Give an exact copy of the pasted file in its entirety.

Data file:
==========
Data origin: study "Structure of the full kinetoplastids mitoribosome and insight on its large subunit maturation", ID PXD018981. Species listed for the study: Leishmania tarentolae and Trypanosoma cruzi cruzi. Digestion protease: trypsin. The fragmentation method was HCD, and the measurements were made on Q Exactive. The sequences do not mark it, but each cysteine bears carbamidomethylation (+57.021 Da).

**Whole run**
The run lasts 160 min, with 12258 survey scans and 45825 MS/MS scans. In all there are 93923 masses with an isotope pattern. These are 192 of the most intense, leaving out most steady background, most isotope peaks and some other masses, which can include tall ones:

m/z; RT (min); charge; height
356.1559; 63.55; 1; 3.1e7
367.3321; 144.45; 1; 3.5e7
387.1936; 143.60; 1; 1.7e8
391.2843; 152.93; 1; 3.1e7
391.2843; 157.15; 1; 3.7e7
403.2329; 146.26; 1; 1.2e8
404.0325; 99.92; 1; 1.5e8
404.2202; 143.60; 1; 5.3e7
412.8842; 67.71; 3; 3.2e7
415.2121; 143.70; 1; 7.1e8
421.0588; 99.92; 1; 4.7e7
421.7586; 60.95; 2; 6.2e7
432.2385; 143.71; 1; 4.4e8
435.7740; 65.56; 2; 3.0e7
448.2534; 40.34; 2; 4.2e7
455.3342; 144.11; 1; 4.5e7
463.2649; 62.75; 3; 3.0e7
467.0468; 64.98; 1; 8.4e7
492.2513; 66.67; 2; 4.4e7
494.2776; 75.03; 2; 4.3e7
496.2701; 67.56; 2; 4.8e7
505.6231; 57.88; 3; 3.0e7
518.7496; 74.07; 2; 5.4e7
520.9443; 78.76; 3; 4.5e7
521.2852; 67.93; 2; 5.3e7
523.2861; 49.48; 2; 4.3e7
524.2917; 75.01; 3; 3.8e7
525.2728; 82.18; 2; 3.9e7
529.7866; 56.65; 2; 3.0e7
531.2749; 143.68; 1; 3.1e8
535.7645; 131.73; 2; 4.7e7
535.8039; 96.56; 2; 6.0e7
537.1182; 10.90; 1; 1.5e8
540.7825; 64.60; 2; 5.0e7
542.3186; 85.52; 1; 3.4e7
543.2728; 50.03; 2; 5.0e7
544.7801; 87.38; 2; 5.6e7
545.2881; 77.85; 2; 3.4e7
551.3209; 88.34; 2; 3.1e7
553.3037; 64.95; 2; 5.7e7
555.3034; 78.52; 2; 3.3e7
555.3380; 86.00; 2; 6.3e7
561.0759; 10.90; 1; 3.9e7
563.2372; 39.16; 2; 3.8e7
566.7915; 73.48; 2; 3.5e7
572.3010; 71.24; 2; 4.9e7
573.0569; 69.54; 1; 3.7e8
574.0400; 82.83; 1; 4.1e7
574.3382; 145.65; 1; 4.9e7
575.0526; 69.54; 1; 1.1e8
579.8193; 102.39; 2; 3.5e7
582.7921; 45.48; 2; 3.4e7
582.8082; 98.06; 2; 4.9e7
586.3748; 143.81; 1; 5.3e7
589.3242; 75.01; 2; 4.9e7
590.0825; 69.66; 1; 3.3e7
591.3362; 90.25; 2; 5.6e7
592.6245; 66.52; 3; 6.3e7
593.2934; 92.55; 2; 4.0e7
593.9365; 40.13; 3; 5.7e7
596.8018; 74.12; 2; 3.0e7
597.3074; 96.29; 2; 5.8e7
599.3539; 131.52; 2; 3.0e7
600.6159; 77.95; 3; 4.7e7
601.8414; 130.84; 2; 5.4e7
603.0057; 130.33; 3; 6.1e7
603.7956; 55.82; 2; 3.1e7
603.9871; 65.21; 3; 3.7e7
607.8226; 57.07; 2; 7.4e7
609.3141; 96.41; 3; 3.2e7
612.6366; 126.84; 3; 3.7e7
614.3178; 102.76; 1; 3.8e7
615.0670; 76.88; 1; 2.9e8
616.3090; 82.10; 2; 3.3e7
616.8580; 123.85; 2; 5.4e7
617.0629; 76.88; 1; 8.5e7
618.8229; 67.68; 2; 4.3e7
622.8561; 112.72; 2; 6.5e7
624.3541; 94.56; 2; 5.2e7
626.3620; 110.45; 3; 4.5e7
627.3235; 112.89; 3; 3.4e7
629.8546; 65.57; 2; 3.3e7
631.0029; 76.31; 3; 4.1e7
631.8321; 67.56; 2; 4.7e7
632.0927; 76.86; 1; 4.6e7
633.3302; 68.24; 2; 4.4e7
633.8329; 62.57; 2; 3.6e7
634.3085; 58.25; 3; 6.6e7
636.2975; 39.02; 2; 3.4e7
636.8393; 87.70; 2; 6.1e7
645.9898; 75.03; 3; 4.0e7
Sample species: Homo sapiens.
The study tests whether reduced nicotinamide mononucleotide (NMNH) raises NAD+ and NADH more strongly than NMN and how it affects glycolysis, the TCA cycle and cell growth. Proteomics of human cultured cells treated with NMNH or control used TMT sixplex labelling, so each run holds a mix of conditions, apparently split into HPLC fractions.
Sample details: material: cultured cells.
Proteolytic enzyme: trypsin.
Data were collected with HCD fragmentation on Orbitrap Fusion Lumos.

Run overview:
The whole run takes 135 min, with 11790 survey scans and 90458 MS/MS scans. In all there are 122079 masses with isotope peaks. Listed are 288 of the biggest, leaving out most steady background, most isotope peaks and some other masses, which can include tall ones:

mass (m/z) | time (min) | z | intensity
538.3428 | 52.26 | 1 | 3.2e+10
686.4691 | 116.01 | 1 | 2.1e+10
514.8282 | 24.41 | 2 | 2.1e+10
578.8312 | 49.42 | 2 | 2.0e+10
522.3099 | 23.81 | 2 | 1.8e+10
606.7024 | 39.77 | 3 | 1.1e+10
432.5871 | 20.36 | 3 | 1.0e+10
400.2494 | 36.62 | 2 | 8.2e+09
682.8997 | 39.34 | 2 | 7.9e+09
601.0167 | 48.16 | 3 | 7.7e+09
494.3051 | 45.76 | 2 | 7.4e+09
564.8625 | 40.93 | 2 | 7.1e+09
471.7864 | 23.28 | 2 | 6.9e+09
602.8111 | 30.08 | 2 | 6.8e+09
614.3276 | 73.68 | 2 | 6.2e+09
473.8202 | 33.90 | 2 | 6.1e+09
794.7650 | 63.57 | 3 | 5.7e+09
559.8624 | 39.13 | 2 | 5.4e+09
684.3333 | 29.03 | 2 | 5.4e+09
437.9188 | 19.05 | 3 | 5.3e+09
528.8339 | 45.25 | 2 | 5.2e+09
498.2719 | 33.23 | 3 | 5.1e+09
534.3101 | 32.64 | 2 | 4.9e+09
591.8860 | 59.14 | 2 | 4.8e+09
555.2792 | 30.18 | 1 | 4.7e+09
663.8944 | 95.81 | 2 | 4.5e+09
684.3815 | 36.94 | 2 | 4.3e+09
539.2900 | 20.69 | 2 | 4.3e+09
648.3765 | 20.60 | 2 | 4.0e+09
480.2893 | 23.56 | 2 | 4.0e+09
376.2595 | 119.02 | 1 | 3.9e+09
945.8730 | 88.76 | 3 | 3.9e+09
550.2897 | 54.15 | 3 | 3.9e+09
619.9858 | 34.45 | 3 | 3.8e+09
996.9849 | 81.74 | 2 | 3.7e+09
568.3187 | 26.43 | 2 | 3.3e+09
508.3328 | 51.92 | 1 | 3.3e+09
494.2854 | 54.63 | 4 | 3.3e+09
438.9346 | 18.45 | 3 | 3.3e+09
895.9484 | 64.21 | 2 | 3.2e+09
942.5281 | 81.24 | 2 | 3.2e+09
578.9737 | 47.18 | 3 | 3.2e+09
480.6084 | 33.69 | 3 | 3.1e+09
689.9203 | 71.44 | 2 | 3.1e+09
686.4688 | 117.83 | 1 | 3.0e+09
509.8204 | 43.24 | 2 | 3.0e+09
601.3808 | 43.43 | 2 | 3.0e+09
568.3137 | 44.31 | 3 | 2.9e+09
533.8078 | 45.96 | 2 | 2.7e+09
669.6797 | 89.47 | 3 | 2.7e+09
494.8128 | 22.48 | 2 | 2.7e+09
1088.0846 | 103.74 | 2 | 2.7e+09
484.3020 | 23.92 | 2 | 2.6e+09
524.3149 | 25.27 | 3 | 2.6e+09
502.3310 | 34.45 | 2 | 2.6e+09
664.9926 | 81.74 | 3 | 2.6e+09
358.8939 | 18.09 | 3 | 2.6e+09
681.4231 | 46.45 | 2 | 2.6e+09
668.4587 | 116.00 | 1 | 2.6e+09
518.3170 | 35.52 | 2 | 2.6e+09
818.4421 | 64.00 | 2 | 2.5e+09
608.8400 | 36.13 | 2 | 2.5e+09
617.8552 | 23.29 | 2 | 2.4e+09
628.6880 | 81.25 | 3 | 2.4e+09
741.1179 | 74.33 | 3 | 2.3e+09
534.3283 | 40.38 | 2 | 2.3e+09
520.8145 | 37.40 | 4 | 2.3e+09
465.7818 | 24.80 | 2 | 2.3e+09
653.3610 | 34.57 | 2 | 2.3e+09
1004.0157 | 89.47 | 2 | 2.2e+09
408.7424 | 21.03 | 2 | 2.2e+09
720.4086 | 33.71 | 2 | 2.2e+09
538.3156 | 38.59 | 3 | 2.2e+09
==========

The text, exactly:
Data origin: study "Structure of the full kinetoplastids mitoribosome and insight on its large subunit maturation", ID PXD018981. Species listed for the study: Leishmania tarentolae and Trypanosoma cruzi cruzi. Digestion protease: trypsin. The fragmentation method was HCD, and the measurements were made on Q Exactive. The sequences do not mark it, but each cysteine bears carbamidomethylation (+57.021 Da).

**Whole run**
The run lasts 160 min, with 12258 survey scans and 45825 MS/MS scans. In all there are 93923 masses with an isotope pattern. These are 192 of the most intense, leaving out most steady background, most isotope peaks and some other masses, which can include tall ones:

m/z; RT (min); charge; height
356.1559; 63.55; 1; 3.1e7
367.3321; 144.45; 1; 3.5e7
387.1936; 143.60; 1; 1.7e8
391.2843; 152.93; 1; 3.1e7
391.2843; 157.15; 1; 3.7e7
403.2329; 146.26; 1; 1.2e8
404.0325; 99.92; 1; 1.5e8
404.2202; 143.60; 1; 5.3e7
412.8842; 67.71; 3; 3.2e7
415.2121; 143.70; 1; 7.1e8
421.0588; 99.92; 1; 4.7e7
421.7586; 60.95; 2; 6.2e7
432.2385; 143.71; 1; 4.4e8
435.7740; 65.56; 2; 3.0e7
448.2534; 40.34; 2; 4.2e7
455.3342; 144.11; 1; 4.5e7
463.2649; 62.75; 3; 3.0e7
467.0468; 64.98; 1; 8.4e7
492.2513; 66.67; 2; 4.4e7
494.2776; 75.03; 2; 4.3e7
496.2701; 67.56; 2; 4.8e7
505.6231; 57.88; 3; 3.0e7
518.7496; 74.07; 2; 5.4e7
520.9443; 78.76; 3; 4.5e7
521.2852; 67.93; 2; 5.3e7
523.2861; 49.48; 2; 4.3e7
524.2917; 75.01; 3; 3.8e7
525.2728; 82.18; 2; 3.9e7
529.7866; 56.65; 2; 3.0e7
531.2749; 143.68; 1; 3.1e8
535.7645; 131.73; 2; 4.7e7
535.8039; 96.56; 2; 6.0e7
537.1182; 10.90; 1; 1.5e8
540.7825; 64.60; 2; 5.0e7
542.3186; 85.52; 1; 3.4e7
543.2728; 50.03; 2; 5.0e7
544.7801; 87.38; 2; 5.6e7
545.2881; 77.85; 2; 3.4e7
551.3209; 88.34; 2; 3.1e7
553.3037; 64.95; 2; 5.7e7
555.3034; 78.52; 2; 3.3e7
555.3380; 86.00; 2; 6.3e7
561.0759; 10.90; 1; 3.9e7
563.2372; 39.16; 2; 3.8e7
566.7915; 73.48; 2; 3.5e7
572.3010; 71.24; 2; 4.9e7
573.0569; 69.54; 1; 3.7e8
574.0400; 82.83; 1; 4.1e7
574.3382; 145.65; 1; 4.9e7
575.0526; 69.54; 1; 1.1e8
579.8193; 102.39; 2; 3.5e7
582.7921; 45.48; 2; 3.4e7
582.8082; 98.06; 2; 4.9e7
586.3748; 143.81; 1; 5.3e7
589.3242; 75.01; 2; 4.9e7
590.0825; 69.66; 1; 3.3e7
591.3362; 90.25; 2; 5.6e7
592.6245; 66.52; 3; 6.3e7
593.2934; 92.55; 2; 4.0e7
593.9365; 40.13; 3; 5.7e7
596.8018; 74.12; 2; 3.0e7
597.3074; 96.29; 2; 5.8e7
599.3539; 131.52; 2; 3.0e7
600.6159; 77.95; 3; 4.7e7
601.8414; 130.84; 2; 5.4e7
603.0057; 130.33; 3; 6.1e7
603.7956; 55.82; 2; 3.1e7
603.9871; 65.21; 3; 3.7e7
607.8226; 57.07; 2; 7.4e7
609.3141; 96.41; 3; 3.2e7
612.6366; 126.84; 3; 3.7e7
614.3178; 102.76; 1; 3.8e7
615.0670; 76.88; 1; 2.9e8
616.3090; 82.10; 2; 3.3e7
616.8580; 123.85; 2; 5.4e7
617.0629; 76.88; 1; 8.5e7
618.8229; 67.68; 2; 4.3e7
622.8561; 112.72; 2; 6.5e7
624.3541; 94.56; 2; 5.2e7
626.3620; 110.45; 3; 4.5e7
627.3235; 112.89; 3; 3.4e7
629.8546; 65.57; 2; 3.3e7
631.0029; 76.31; 3; 4.1e7
631.8321; 67.56; 2; 4.7e7
632.0927; 76.86; 1; 4.6e7
633.3302; 68.24; 2; 4.4e7
633.8329; 62.57; 2; 3.6e7
634.3085; 58.25; 3; 6.6e7
636.2975; 39.02; 2; 3.4e7
636.8393; 87.70; 2; 6.1e7
645.9898; 75.03; 3; 4.0e7
Sample species: Homo sapiens.
The study tests whether reduced nicotinamide mononucleotide (NMNH) raises NAD+ and NADH more strongly than NMN and how it affects glycolysis, the TCA cycle and cell growth. Proteomics of human cultured cells treated with NMNH or control used TMT sixplex labelling, so each run holds a mix of conditions, apparently split into HPLC fractions.
Sample details: material: cultured cells.
Proteolytic enzyme: trypsin.
Data were collected with HCD fragmentation on Orbitrap Fusion Lumos.

Run overview:
The whole run takes 135 min, with 11790 survey scans and 90458 MS/MS scans. In all there are 122079 masses with isotope peaks. Listed are 288 of the biggest, leaving out most steady background, most isotope peaks and some other masses, which can include tall ones:

mass (m/z) | time (min) | z | intensity
538.3428 | 52.26 | 1 | 3.2e+10
686.4691 | 116.01 | 1 | 2.1e+10
514.8282 | 24.41 | 2 | 2.1e+10
578.8312 | 49.42 | 2 | 2.0e+10
522.3099 | 23.81 | 2 | 1.8e+10
606.7024 | 39.77 | 3 | 1.1e+10
432.5871 | 20.36 | 3 | 1.0e+10
400.2494 | 36.62 | 2 | 8.2e+09
682.8997 | 39.34 | 2 | 7.9e+09
601.0167 | 48.16 | 3 | 7.7e+09
494.3051 | 45.76 | 2 | 7.4e+09
564.8625 | 40.93 | 2 | 7.1e+09
471.7864 | 23.28 | 2 | 6.9e+09
602.8111 | 30.08 | 2 | 6.8e+09
614.3276 | 73.68 | 2 | 6.2e+09
473.8202 | 33.90 | 2 | 6.1e+09
794.7650 | 63.57 | 3 | 5.7e+09
559.8624 | 39.13 | 2 | 5.4e+09
684.3333 | 29.03 | 2 | 5.4e+09
437.9188 | 19.05 | 3 | 5.3e+09
528.8339 | 45.25 | 2 | 5.2e+09
498.2719 | 33.23 | 3 | 5.1e+09
534.3101 | 32.64 | 2 | 4.9e+09
591.8860 | 59.14 | 2 | 4.8e+09
555.2792 | 30.18 | 1 | 4.7e+09
663.8944 | 95.81 | 2 | 4.5e+09
684.3815 | 36.94 | 2 | 4.3e+09
539.2900 | 20.69 | 2 | 4.3e+09
648.3765 | 20.60 | 2 | 4.0e+09
480.2893 | 23.56 | 2 | 4.0e+09
376.2595 | 119.02 | 1 | 3.9e+09
945.8730 | 88.76 | 3 | 3.9e+09
550.2897 | 54.15 | 3 | 3.9e+09
619.9858 | 34.45 | 3 | 3.8e+09
996.9849 | 81.74 | 2 | 3.7e+09
568.3187 | 26.43 | 2 | 3.3e+09
508.3328 | 51.92 | 1 | 3.3e+09
494.2854 | 54.63 | 4 | 3.3e+09
438.9346 | 18.45 | 3 | 3.3e+09
895.9484 | 64.21 | 2 | 3.2e+09
942.5281 | 81.24 | 2 | 3.2e+09
578.9737 | 47.18 | 3 | 3.2e+09
480.6084 | 33.69 | 3 | 3.1e+09
689.9203 | 71.44 | 2 | 3.1e+09
686.4688 | 117.83 | 1 | 3.0e+09
509.8204 | 43.24 | 2 | 3.0e+09
601.3808 | 43.43 | 2 | 3.0e+09
568.3137 | 44.31 | 3 | 2.9e+09
533.8078 | 45.96 | 2 | 2.7e+09
669.6797 | 89.47 | 3 | 2.7e+09
494.8128 | 22.48 | 2 | 2.7e+09
1088.0846 | 103.74 | 2 | 2.7e+09
484.3020 | 23.92 | 2 | 2.6e+09
524.3149 | 25.27 | 3 | 2.6e+09
502.3310 | 34.45 | 2 | 2.6e+09
664.9926 | 81.74 | 3 | 2.6e+09
358.8939 | 18.09 | 3 | 2.6e+09
681.4231 | 46.45 | 2 | 2.6e+09
668.4587 | 116.00 | 1 | 2.6e+09
518.3170 | 35.52 | 2 | 2.6e+09
818.4421 | 64.00 | 2 | 2.5e+09
608.8400 | 36.13 | 2 | 2.5e+09
617.8552 | 23.29 | 2 | 2.4e+09
628.6880 | 81.25 | 3 | 2.4e+09
741.1179 | 74.33 | 3 | 2.3e+09
534.3283 | 40.38 | 2 | 2.3e+09
520.8145 | 37.40 | 4 | 2.3e+09
465.7818 | 24.80 | 2 | 2.3e+09
653.3610 | 34.57 | 2 | 2.3e+09
1004.0157 | 89.47 | 2 | 2.2e+09
408.7424 | 21.03 | 2 | 2.2e+09
720.4086 | 33.71 | 2 | 2.2e+09
538.3156 | 38.59 | 3 | 2.2e+09